It does involve some advance planning:


In the morning, just in case of last minute child- related interruptions.


If it's high maintenance like mine, you might need to got to the hairdresser while the little darlings are in school, or attack it with a GHD on the morning and avoid drizzle thereafter....


I do try and remember to cut my nails.  But I know some of you actually like to paint them, so you might want to do this earlier too.

This is what you will need for your ten minute plan:

Baby Wipes - the ultimate solution for freshening up in a hurry.  Just remember the deodorant too. 1 minute.

Contact Lenses - you don't need them?  Lucky you, knock three minutes off the getting ready time.

Boots - dressy ones obviously, then no need for leg shaving. 1 minute.

A dress with sleeves - even less shaving required and no need to worry about those bingo wings. 30 seconds.

Spanx - no need for advance dieting either.  See how easy I'm making this?  30 seconds.

Make Up - I do like to wear a bit of makeup, but if I'm pushed for time, I just stick on a bit of powder, kohl and mascara.   Another five minutes and you might see me with real foundation, blusher and maybe even eye shadow as well….  2 minutes

Toothbrush - pretty essential even if I do say so myself.  1 minute.

Sparkly Earrings - personally I don't feel dressed without them.  And obviously perfume and lippie if they're your thing. 30 seconds.

Evening Bag - mine is half packed at all times, with lip gloss, tissues and spare kohl, so all I need to add is money, keys and a phone.  30 seconds.

Then kiss the kids, wave goodbye to the babysitter, jump in the taxi, and have a fabulous night!

That's not so hard, is it?

And it does work!  See here and here.  Although one or both of these looks *may* have involved slightly more time...

Happy Christmas!

Blue Velvet, Toy Boys and Reasons to be Cheerful

This week it's all about friends.  Well actually I'm celebrating the social whirl - special needs style -  that has kept me busy since I last posted up my Reasons to be Cheerful in mid-November….How did that happen?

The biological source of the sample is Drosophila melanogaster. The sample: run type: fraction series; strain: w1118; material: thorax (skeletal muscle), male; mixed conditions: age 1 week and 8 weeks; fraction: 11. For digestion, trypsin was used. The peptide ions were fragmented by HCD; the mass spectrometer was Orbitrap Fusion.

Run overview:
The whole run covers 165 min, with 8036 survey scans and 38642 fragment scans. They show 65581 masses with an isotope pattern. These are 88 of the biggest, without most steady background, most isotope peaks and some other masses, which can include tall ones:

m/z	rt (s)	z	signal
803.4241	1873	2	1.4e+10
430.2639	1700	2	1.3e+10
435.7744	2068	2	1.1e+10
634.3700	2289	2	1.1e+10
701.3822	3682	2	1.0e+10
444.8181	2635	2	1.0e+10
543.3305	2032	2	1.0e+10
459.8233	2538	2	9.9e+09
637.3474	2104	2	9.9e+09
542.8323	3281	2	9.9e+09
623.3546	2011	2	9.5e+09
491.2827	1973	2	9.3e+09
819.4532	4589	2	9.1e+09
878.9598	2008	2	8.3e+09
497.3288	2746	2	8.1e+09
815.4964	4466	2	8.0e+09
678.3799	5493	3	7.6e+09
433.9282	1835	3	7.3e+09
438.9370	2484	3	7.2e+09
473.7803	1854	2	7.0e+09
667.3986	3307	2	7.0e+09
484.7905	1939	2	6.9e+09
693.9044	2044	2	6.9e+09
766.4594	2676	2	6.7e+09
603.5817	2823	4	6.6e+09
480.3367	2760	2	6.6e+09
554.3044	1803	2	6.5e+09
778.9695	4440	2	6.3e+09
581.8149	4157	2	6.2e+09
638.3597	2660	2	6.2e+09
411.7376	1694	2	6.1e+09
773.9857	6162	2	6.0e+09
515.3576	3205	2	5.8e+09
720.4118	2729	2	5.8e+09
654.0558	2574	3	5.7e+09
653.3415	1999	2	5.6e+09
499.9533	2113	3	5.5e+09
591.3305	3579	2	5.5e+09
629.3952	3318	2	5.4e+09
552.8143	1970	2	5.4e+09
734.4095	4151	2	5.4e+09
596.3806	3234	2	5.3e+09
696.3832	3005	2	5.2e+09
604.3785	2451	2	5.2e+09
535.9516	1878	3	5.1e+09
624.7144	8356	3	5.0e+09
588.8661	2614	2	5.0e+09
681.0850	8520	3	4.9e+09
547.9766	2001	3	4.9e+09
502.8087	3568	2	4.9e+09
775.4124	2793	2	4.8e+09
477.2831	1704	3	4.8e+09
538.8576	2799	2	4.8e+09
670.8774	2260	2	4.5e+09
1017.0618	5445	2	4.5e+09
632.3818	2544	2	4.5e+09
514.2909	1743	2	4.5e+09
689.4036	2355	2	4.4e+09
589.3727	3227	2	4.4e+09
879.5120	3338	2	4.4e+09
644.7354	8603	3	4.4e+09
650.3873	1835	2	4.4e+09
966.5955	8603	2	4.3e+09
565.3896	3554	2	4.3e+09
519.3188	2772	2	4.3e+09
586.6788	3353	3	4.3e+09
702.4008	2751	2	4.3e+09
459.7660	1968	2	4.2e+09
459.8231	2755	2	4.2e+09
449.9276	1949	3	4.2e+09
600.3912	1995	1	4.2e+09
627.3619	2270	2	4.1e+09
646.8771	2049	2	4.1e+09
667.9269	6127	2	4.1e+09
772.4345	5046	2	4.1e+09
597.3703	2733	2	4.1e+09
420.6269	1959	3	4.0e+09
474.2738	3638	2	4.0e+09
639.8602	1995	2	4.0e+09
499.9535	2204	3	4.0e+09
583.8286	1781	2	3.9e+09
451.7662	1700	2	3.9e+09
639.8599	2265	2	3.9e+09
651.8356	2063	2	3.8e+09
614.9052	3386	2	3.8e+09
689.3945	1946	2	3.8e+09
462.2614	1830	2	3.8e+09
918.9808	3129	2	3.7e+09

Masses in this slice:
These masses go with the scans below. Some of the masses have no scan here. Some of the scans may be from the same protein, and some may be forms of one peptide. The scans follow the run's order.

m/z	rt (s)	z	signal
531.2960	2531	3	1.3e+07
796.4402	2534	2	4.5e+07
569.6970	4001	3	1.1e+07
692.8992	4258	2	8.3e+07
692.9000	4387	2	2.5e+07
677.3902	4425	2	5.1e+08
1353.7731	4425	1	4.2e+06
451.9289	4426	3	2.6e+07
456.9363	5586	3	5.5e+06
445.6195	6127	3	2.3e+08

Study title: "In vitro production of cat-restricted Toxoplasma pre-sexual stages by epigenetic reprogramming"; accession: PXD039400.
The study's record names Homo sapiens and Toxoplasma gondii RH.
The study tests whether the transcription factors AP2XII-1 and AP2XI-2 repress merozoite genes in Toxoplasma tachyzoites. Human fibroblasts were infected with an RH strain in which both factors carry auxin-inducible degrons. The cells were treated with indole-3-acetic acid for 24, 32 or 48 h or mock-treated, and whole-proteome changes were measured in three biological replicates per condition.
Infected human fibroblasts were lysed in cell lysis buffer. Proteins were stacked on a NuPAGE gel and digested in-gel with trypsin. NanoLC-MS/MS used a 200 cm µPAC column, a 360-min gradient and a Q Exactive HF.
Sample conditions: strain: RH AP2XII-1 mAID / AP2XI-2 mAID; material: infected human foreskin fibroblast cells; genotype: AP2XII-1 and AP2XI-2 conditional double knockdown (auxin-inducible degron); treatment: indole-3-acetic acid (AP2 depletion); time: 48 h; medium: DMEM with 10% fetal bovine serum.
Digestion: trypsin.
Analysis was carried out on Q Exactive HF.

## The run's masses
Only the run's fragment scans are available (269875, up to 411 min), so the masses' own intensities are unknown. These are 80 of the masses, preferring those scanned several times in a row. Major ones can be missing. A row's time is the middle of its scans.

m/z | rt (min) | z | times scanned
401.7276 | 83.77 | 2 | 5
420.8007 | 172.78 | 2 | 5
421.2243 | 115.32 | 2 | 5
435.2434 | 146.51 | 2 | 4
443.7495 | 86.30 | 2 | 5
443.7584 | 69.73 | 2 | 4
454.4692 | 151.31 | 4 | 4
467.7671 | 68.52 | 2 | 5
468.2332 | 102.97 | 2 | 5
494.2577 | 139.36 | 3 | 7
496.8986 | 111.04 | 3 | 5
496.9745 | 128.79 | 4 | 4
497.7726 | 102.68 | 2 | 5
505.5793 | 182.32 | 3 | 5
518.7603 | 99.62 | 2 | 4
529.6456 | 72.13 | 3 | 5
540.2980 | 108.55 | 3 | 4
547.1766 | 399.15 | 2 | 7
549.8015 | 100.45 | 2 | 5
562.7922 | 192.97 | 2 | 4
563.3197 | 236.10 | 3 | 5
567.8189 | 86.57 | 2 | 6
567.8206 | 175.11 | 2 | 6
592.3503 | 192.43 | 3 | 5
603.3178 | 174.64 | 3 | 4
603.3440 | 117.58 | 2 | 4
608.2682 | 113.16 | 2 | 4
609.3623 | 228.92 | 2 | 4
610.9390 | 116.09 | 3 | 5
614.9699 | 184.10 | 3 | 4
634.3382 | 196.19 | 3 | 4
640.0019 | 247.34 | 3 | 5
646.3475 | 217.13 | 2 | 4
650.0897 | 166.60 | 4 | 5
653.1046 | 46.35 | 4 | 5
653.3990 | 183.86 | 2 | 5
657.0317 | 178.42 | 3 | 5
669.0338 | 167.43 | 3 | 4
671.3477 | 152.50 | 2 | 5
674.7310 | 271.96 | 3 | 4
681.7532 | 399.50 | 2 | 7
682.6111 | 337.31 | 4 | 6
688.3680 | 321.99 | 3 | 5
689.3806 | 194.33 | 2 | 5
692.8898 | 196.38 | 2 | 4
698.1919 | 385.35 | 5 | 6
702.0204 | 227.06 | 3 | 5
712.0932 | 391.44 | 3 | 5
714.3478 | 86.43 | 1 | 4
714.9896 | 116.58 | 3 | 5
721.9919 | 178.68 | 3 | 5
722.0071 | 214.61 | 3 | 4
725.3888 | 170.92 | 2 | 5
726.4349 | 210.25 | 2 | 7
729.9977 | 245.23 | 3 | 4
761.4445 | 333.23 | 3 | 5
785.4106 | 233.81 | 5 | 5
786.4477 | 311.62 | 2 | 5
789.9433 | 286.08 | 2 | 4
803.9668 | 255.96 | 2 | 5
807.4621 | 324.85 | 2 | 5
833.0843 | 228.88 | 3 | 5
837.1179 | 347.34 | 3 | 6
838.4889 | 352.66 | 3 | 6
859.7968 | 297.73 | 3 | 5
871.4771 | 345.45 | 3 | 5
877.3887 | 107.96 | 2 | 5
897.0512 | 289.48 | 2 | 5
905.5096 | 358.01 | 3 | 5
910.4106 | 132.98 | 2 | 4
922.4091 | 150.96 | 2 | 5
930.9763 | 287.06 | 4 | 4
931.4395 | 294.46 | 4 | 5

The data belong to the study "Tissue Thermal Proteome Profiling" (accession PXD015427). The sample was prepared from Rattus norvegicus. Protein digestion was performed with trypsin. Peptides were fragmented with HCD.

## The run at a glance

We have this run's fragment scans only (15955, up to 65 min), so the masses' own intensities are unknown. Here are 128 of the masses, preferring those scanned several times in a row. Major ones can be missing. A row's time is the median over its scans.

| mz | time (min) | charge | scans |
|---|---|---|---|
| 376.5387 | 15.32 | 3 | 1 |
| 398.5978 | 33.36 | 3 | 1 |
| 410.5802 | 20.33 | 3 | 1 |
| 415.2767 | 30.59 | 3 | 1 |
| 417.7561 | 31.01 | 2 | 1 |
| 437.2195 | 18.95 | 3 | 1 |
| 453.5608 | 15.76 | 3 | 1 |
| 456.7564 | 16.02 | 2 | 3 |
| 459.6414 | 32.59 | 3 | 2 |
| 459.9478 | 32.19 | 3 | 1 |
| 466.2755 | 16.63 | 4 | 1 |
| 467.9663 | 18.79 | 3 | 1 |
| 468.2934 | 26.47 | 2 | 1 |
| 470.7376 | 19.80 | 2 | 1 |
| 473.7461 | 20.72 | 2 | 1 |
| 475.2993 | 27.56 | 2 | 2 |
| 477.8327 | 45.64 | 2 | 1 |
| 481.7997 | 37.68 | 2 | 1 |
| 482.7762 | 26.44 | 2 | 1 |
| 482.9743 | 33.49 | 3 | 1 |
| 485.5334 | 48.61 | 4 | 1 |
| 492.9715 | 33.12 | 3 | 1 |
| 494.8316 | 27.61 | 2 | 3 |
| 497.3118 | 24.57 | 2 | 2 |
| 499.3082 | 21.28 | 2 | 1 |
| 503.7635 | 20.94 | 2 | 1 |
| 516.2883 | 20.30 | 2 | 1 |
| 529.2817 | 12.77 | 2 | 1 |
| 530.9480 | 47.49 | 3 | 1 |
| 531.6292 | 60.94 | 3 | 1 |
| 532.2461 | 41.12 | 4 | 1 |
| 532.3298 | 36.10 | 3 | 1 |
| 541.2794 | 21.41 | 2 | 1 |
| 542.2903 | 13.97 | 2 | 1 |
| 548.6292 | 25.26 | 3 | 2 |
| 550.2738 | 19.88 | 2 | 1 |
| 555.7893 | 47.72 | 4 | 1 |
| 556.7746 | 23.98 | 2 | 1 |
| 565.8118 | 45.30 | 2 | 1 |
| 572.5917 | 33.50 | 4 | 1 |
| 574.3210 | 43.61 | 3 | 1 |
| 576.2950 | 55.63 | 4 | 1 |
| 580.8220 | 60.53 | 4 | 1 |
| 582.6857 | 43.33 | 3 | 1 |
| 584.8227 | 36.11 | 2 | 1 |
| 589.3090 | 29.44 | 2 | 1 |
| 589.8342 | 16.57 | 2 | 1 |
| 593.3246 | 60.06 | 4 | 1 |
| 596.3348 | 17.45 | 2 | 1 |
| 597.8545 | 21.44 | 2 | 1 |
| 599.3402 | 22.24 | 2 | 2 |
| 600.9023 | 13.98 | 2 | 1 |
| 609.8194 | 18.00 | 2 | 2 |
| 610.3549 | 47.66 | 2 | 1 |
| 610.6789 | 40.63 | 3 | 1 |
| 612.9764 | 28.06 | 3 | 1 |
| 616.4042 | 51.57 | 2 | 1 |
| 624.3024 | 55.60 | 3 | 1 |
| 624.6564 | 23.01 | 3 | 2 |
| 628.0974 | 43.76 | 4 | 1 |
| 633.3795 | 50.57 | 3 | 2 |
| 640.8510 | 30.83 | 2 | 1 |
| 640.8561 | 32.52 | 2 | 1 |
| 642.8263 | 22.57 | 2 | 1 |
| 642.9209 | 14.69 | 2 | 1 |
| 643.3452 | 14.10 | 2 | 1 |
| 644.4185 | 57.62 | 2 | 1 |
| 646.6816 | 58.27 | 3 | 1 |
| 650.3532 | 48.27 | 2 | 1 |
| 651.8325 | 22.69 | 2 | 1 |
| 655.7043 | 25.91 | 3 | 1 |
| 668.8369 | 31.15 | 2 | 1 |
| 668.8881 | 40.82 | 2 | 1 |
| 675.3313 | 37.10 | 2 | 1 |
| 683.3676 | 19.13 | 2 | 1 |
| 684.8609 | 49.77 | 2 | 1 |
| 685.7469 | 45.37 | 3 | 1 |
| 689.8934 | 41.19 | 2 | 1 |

Since them I have spent time with friends from every era of my life, right back to my teen years in school.  Thanks to the internet I'm more connected with those friends I used to hang out with years ago than ever before and sometimes they actually come over to visit!

This lovely lady and I have been friends since we
met at work in the early 1980s
The previous week I spent a few days with one of those special friends from my crazy teenage years.  Both friends brought their husbands and I spent a couple of happy days in Dublin exploring all the touristy places that I normally forget to visit.

I also managed to squeeze in coffee with Jazzygal, a trip to Newry with one of my autie mum friends and a night at the cinema with my eldest daughter.

Oh yes, I nearly forgot: there was also the Autism Mommies Christmas Party

You wanted to see the dress, right?  Weeeeell, I still love it cos it's so comfy and low key and just right for me.....but it doesn't look so great in the photos.

Some of the autism mums at the Christmas Party
It was a recipe for an almost perfect Christmas party.

It had all the right ingredients:

...Great clothes
...Fab company
...Feeling like part of a community
...Food cooked by someone else
...A drink or many, depending on whether you were driving home or not.
...A bit of dancing.

And the method worked pretty well too:

Mix all the ingredients together thoroughly, season with a few surprises and serve!

The surprises

A wonderful autism themed goody bag
Chocolate for comfort, mints for fresh breath, a charm bracelet to put a smile on your face and a couple of bath bombs for a bit of relaxation after all that dancing.  No they weren't fizzy sweets, and I glad that someone else tested that theory before I made the same mistake…

Now the other surprise was that the goody bags were given out by some very young men wearing very little, to the delight of most of the women there!  I was quite happy to let the other Mums enjoy their company though.